During this decade, the corporate law firm libraries have vanished, the private law firms have undertaken massive changes in structure, and the government law libraries have transformed themselves into a new function surrounding access to justice. The academic libraries haven’t had the drastic changes in structure, but they are not immune. We saw hints of change at Harvard with John Palfrey’s brief reign, but not nearly what I envision will happen over the next ten years to what the pain of decreased admissions and the burden of student debt brings to the entire law school organizational structure.

Times for law libraries aren’t simply changing — they have already changed, and the next wave of change is already upon us. It’s time that all of us understand that, and stop thinking of ways to move the library pendulum back to center. That pendulum no longer even exists for many of us in the profession.

This brings me to why I am voting “yes” on the initial phase of rebranding AALL by changing the name to the Association for Legal Information. The profession has changed and it is time for the association to lead and prepare its members for the next round of changes, rather than lag behind and react after the fact.

The profession’s core functions are still based on acquiring, storing, cataloging, and distributing legal information. However, those functions will be more of a commodity than an added value. It’s all those other functions that we as librarians have produced over the years that will create the value the profession produces. Information to Knowledge, and Knowledge to Intelligence, and Intelligence to Experience, and Experience to Expertise are the key factors going forward. It starts, but does not end with the information we gather and maintain. The association needs to position itself to lead on developing these value added functions, while continuing to support the core functions.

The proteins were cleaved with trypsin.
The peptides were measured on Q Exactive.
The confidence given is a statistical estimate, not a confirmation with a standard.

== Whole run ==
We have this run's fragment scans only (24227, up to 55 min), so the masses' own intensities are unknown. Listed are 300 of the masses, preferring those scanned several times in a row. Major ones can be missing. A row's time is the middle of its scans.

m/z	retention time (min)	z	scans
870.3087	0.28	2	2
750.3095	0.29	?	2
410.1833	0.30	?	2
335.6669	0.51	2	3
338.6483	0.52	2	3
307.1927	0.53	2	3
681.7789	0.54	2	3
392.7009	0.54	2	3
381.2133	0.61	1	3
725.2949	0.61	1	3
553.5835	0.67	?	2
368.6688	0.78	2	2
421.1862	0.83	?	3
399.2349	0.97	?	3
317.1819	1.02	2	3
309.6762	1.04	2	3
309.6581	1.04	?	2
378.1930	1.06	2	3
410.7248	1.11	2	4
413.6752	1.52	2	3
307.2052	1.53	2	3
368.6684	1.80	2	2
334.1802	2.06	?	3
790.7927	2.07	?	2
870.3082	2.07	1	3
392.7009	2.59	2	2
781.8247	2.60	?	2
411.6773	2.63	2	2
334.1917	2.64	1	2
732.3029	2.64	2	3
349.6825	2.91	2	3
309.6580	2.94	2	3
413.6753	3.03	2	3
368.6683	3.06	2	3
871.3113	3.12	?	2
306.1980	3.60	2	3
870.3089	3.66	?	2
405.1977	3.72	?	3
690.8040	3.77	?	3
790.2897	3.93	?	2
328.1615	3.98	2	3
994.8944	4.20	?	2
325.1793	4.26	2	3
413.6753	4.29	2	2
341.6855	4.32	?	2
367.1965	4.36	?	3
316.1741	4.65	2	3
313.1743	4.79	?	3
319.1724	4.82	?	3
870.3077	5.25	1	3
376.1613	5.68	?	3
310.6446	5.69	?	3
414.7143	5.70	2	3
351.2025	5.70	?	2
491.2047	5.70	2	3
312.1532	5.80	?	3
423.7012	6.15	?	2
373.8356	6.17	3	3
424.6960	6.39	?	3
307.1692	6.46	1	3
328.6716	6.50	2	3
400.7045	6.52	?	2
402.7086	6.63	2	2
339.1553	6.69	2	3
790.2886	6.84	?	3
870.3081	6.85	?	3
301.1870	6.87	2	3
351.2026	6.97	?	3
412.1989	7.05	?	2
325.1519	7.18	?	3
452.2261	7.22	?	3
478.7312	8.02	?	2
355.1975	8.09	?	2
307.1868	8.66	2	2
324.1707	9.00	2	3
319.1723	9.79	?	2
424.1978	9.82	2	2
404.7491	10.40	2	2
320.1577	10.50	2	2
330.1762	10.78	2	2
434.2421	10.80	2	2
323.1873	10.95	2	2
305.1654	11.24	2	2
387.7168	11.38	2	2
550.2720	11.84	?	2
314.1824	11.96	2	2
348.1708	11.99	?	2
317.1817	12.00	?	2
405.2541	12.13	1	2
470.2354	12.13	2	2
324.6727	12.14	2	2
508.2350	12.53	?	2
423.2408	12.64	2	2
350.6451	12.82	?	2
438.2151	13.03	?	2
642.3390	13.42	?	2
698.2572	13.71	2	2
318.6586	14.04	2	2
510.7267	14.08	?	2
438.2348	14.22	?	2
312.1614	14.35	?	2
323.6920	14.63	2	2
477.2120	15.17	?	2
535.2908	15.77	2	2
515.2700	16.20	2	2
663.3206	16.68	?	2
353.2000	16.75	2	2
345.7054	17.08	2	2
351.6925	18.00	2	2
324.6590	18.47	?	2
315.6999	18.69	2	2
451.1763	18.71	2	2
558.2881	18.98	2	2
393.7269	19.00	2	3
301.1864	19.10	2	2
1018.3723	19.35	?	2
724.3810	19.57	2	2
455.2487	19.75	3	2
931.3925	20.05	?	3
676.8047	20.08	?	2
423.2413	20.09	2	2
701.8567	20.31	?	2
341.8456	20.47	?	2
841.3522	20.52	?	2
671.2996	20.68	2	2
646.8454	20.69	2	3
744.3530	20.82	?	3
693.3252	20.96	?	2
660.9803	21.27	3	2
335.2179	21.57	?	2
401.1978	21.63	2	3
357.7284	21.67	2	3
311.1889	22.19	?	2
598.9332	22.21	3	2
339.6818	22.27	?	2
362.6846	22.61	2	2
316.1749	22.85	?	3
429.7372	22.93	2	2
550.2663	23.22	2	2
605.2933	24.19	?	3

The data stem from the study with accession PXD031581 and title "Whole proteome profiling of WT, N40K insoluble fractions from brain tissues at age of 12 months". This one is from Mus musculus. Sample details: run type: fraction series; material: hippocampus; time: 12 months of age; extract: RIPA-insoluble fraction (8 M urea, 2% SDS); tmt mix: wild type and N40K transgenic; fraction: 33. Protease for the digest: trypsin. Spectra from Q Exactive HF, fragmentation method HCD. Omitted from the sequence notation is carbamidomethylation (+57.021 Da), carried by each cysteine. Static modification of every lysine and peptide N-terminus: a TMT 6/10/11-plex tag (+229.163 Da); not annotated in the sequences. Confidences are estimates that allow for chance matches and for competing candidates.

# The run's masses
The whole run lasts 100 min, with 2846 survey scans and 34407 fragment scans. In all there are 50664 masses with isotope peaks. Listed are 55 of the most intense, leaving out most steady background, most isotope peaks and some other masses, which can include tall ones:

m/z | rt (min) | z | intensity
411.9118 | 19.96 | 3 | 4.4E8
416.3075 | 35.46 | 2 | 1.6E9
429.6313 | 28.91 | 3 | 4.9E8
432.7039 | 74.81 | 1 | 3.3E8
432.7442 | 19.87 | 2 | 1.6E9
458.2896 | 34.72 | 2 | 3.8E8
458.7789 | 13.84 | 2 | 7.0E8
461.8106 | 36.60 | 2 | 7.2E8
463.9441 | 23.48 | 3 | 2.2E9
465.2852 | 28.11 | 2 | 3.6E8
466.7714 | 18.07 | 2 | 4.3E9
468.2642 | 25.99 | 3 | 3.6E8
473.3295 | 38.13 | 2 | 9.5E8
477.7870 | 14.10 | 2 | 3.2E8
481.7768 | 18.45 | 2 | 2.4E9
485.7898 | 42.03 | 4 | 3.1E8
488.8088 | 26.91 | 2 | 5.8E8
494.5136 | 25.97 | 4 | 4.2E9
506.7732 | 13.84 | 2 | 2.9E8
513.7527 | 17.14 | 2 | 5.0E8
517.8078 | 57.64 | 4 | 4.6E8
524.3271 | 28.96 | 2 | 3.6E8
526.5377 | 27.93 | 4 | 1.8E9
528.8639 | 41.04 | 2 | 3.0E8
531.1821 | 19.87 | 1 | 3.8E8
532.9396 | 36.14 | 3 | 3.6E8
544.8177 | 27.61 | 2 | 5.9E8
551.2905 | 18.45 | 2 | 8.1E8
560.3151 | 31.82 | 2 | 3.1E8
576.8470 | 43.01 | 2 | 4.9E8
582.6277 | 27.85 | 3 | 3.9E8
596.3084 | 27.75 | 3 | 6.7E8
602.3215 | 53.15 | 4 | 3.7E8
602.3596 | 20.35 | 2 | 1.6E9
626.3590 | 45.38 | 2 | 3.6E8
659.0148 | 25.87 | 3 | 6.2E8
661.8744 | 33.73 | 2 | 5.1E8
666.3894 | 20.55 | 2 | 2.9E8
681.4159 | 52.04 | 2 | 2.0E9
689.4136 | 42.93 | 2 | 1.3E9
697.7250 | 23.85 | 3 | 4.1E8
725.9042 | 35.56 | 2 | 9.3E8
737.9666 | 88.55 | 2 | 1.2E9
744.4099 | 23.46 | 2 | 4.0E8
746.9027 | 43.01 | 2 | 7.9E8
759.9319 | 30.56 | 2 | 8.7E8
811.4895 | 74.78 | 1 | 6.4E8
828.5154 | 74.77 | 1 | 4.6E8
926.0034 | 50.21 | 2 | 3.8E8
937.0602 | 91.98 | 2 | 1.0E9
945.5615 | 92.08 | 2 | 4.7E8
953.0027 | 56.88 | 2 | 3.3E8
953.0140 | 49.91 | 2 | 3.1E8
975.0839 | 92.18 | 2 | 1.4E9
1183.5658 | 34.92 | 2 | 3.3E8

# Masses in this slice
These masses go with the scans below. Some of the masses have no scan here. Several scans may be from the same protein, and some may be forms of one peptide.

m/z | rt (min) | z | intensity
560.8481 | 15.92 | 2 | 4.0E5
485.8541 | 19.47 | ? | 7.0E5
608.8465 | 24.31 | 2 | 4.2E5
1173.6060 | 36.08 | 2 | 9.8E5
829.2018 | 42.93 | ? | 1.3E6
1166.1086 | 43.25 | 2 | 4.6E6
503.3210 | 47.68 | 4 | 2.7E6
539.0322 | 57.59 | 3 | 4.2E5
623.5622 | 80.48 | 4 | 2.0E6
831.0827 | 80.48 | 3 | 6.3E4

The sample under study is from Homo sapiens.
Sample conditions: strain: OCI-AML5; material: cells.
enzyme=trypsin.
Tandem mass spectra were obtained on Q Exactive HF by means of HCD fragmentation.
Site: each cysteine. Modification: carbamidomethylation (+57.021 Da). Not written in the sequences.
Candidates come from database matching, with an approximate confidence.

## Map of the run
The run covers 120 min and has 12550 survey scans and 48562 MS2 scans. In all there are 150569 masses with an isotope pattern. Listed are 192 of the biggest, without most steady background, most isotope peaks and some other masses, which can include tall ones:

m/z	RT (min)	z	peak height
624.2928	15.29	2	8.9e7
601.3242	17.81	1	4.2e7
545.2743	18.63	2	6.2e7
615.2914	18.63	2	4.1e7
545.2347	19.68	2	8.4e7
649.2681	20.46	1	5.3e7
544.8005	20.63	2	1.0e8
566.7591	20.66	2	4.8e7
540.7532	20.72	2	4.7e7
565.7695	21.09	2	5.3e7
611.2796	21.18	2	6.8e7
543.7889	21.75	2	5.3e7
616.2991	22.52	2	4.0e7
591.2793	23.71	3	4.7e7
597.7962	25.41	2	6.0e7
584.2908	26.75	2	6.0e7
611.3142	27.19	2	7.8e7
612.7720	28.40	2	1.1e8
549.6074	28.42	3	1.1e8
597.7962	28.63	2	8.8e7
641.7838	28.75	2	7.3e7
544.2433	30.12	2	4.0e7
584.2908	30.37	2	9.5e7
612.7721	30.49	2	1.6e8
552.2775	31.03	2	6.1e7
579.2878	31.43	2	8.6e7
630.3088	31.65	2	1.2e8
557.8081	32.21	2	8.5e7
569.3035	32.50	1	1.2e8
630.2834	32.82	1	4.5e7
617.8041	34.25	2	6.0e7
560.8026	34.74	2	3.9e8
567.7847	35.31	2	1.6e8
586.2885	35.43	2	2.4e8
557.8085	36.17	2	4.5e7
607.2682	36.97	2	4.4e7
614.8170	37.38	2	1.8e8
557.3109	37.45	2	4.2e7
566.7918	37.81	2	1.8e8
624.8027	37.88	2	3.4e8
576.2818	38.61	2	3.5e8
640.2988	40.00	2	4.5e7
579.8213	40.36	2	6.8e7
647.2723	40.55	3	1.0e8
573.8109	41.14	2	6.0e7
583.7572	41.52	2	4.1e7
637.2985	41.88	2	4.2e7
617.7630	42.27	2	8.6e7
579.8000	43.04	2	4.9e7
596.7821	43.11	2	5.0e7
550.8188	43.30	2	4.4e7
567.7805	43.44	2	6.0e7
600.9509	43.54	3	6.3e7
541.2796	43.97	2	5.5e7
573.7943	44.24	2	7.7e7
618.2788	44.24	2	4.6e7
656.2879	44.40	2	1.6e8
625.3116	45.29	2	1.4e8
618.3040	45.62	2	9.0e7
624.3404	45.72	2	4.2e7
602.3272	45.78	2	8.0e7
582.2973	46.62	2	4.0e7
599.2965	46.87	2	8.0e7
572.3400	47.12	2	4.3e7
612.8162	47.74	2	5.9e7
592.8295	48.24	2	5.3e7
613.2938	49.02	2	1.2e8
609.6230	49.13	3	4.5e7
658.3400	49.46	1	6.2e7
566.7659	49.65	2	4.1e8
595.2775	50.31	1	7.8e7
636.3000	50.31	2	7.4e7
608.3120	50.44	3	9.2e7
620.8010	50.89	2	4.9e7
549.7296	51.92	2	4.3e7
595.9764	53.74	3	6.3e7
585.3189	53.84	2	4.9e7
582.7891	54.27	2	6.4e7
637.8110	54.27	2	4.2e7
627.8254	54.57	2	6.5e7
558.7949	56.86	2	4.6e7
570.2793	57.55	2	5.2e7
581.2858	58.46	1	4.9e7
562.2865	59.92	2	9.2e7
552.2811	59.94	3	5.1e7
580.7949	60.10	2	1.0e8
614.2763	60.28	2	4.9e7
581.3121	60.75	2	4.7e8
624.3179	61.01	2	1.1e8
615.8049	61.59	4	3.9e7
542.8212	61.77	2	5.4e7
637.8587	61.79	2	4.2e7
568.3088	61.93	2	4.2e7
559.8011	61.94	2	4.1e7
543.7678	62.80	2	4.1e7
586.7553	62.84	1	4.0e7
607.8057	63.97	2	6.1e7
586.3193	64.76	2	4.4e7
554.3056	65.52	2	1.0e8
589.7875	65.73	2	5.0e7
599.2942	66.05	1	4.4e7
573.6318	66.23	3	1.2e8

The Association for Legal Information is where we start with the rebranding of our association and profession. This will be the springboard to help us leap to the next iteration of what being a law librarian and legal information professional means, and the value we bring to the legal industry as a whole. The rebranding is not about leaving law librarians behind. Far from it. It is about augmenting what we do, and bringing new ideas and new experts into the field to use as specialists, and for us to learn from them in return. It is about Law Librarians being the change and leading the way into the future.